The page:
Hugo read what the person said. He was not talking about homosexuals for simply being homosexuals. He was talking about homosexuals actually engaged in wanton sexual behaviour. It would apply equally to heterosexuals.
    No the teacher dig not talk about his same sex relationship at all. The school only found out about it after he posed about it after the Same sex survey results. He knew where the school stood on this matter yet he accepted the values of the school. This clearly was a lie.

    I would imagine most pupils would approve of the action. Afterall the school is there to further inculcate christian values. If you do not like them then don’t teach there.

  11. given that ideologies, after establishing themselves(however that comes about),need to indoctrinate the young to continue, could being subsidised from the public purse be a form of discrimination against those members of the public not of of the ideology receiving the subsidy?

    i mean, how many of the recipients could continue without public support?

  12. Quiggin, Wilkie & Cash showdown. (Please indicate your pref for where and when The ‘But of course, we don’t” debate may take place)
    From the op: “the right wing version starts from the assumption that their identity is that of the majority whose historical rights are under threat.  So, they see no inconsistency in demanding expansive definitions of freedom for themselves, while rejecting it for others.”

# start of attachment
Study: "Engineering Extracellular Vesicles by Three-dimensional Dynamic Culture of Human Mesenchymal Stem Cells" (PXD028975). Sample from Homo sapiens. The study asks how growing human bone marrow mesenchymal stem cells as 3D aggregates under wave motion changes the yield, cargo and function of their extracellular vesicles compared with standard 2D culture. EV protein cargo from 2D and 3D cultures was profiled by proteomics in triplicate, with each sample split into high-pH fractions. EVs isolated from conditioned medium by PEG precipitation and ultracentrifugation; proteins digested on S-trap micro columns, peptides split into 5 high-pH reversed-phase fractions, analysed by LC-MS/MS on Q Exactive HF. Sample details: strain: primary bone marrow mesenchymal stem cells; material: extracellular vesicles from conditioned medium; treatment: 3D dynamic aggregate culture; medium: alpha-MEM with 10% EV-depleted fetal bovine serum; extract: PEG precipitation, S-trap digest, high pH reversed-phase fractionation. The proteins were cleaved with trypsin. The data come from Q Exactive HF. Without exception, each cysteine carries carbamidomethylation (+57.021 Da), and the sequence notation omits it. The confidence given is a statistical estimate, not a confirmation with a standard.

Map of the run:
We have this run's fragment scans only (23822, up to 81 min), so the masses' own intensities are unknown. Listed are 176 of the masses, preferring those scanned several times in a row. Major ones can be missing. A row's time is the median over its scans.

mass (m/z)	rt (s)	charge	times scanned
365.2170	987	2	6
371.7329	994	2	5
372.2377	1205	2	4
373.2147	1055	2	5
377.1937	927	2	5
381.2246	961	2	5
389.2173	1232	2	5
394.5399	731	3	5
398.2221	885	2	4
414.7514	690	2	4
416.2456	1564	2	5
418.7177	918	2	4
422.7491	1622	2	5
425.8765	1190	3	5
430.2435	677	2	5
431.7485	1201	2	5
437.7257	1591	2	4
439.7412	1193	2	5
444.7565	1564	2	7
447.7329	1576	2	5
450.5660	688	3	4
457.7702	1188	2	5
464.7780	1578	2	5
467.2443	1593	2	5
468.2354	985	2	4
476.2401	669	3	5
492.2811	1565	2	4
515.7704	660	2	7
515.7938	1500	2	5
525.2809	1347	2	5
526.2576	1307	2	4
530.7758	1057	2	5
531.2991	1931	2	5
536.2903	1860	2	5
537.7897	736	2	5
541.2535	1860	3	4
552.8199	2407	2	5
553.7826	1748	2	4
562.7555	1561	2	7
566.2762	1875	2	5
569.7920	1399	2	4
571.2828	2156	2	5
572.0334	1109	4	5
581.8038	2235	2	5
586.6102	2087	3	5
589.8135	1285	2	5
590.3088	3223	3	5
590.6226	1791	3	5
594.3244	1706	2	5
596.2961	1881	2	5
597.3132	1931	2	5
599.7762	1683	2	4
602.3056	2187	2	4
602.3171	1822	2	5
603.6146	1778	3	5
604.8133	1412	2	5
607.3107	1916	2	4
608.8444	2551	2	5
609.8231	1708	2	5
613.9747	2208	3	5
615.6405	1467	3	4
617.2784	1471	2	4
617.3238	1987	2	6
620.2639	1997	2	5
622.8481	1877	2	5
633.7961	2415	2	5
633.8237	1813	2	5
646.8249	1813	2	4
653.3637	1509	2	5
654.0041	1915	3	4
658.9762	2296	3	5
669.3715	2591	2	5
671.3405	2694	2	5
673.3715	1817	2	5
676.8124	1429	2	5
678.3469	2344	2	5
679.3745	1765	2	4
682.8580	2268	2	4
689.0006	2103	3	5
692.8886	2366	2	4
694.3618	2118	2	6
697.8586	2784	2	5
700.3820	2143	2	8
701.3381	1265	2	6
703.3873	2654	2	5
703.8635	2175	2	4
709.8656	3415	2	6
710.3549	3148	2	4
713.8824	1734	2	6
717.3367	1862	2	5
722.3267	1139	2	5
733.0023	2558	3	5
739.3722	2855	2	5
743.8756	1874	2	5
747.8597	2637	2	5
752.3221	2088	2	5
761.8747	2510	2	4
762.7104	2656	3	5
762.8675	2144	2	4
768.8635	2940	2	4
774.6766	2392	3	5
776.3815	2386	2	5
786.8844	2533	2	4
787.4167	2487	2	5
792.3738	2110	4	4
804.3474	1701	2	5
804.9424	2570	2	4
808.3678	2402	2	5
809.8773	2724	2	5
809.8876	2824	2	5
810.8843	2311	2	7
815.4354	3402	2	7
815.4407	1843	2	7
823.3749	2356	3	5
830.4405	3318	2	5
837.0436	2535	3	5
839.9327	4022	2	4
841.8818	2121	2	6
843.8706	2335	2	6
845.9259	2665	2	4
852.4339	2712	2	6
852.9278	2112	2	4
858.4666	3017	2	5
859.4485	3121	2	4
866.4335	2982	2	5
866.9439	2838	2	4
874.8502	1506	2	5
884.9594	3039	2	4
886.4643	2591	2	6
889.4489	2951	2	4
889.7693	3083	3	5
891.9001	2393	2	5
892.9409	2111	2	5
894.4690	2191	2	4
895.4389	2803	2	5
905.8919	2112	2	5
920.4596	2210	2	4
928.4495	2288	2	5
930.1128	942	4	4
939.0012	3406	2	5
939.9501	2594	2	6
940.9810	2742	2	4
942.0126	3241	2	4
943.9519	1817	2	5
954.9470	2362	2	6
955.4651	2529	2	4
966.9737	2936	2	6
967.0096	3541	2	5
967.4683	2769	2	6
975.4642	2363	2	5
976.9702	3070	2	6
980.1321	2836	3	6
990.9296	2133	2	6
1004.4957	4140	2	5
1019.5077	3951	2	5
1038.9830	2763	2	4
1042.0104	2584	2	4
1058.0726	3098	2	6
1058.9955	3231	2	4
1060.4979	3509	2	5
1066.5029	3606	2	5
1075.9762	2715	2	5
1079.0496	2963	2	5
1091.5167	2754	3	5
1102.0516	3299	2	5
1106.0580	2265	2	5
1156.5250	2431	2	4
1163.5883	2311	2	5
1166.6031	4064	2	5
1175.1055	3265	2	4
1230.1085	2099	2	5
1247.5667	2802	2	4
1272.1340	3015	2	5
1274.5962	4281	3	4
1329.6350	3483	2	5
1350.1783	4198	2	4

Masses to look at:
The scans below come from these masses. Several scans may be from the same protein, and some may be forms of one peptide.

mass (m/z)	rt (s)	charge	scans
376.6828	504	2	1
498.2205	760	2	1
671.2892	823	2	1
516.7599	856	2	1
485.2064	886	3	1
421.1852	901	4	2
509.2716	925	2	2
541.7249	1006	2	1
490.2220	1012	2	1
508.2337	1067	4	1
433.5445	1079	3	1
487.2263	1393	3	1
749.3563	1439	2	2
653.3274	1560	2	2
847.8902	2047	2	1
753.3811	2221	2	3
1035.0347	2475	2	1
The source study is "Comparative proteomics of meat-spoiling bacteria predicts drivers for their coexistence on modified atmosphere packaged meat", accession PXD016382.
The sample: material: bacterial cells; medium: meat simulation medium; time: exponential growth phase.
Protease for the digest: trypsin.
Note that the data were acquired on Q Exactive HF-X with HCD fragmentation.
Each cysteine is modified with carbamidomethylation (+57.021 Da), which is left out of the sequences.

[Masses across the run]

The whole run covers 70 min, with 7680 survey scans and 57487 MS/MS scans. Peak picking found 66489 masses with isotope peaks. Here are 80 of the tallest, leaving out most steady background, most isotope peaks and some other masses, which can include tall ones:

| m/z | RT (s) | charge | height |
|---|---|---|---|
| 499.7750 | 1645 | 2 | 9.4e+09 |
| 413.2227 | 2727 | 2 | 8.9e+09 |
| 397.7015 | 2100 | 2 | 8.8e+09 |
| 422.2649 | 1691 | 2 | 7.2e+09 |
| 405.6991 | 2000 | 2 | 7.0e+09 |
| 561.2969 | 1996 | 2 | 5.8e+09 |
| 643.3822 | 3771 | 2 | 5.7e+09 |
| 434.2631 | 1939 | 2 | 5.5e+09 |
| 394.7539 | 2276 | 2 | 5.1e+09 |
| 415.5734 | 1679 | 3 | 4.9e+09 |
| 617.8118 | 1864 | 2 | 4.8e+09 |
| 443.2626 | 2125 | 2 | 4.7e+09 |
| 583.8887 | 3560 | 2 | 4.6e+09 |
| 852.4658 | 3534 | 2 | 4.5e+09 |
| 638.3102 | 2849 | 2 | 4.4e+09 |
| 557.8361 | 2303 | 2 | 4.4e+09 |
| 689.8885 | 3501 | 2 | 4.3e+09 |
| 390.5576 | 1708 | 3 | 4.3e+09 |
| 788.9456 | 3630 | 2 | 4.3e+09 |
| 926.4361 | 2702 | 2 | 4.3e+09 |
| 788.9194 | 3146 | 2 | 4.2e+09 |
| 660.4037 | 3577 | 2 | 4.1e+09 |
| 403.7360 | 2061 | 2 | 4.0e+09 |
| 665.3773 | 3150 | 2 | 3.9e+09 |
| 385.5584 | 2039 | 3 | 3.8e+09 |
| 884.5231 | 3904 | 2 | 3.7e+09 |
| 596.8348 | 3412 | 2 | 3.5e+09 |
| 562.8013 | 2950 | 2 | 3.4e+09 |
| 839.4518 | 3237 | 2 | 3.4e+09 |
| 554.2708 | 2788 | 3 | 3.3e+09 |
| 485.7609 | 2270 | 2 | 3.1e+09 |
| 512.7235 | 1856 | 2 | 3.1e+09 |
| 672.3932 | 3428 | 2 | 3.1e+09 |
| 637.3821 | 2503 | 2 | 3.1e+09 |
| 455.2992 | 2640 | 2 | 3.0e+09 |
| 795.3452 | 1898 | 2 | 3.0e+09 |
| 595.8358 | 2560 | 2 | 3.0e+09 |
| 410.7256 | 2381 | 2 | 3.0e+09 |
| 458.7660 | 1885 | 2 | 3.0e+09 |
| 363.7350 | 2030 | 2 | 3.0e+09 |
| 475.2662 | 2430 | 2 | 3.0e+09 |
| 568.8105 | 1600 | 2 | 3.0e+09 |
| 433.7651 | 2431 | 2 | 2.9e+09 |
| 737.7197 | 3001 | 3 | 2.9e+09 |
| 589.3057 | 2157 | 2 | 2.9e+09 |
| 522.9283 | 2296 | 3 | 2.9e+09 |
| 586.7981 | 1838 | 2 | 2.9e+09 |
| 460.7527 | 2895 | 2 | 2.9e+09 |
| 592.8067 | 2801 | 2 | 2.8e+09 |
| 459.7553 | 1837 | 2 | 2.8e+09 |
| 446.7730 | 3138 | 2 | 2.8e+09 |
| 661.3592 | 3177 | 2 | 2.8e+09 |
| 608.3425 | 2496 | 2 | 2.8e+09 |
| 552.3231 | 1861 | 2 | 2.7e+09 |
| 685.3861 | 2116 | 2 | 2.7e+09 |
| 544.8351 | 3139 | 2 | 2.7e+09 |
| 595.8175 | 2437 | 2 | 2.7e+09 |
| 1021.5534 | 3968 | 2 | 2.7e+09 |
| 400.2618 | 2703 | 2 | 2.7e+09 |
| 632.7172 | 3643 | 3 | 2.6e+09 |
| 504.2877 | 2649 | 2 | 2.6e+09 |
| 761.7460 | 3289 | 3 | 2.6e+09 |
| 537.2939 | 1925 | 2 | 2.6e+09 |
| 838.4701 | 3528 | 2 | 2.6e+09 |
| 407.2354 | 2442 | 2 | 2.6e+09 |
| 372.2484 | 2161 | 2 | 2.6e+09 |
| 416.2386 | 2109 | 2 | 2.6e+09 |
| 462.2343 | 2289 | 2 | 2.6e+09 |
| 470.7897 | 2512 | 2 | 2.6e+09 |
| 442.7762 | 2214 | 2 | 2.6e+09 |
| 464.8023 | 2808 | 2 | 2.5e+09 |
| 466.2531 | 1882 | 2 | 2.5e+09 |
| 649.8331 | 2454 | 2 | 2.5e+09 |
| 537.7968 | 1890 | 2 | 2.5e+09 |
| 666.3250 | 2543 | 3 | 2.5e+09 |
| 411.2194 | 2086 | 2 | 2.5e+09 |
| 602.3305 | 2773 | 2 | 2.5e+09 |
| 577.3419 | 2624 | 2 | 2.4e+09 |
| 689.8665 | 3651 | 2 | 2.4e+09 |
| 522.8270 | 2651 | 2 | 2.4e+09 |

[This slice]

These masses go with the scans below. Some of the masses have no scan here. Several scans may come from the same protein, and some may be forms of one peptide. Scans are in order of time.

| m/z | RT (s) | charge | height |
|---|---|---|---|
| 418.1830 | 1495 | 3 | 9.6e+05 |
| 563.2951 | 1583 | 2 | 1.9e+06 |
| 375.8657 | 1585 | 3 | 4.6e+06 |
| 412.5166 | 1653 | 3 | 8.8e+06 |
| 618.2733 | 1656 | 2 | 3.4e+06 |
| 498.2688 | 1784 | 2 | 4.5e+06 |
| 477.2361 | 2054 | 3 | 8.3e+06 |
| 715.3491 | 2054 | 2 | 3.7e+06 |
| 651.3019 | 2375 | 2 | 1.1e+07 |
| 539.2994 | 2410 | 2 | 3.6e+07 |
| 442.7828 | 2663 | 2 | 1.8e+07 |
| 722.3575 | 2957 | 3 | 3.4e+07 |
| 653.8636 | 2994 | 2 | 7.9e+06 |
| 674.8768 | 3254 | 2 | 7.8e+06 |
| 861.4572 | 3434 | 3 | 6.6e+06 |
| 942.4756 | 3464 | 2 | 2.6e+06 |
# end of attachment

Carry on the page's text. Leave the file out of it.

A Bill of Human Rights. Thanks Andrew Wilkie. (But do ‘we’ know this?)
    “”What sort of safeguards and systems are in place at the moment to protect the rights of Australian citizens at the federal level? And how effective are they?

    There’s very few safeguards. There’s only five human rights acts. There’s the act that establishes the Human Rights Commission, but that really is just to establish the commission.

    There’s only four substantive acts to protect the rights of people. There’s the Age Discrimination Act, the Sex Discrimination Act, the Disability Discrimination Act and the Racial Discrimination Act.

    Unless, someone’s concern falls within those four acts, which are very narrow, then there’s no protection. And I think that’s remarkable.

    There’s nothing there to protect our freedom of speech, our freedom of movement, our right to education, our right to work, or our right to a fair trial.

    There’s just simply no framework to protect those things. And these are really basic.

    When I say to people that they don’t have protection of a lot of these rights in law, people are astounded. They just assume we do.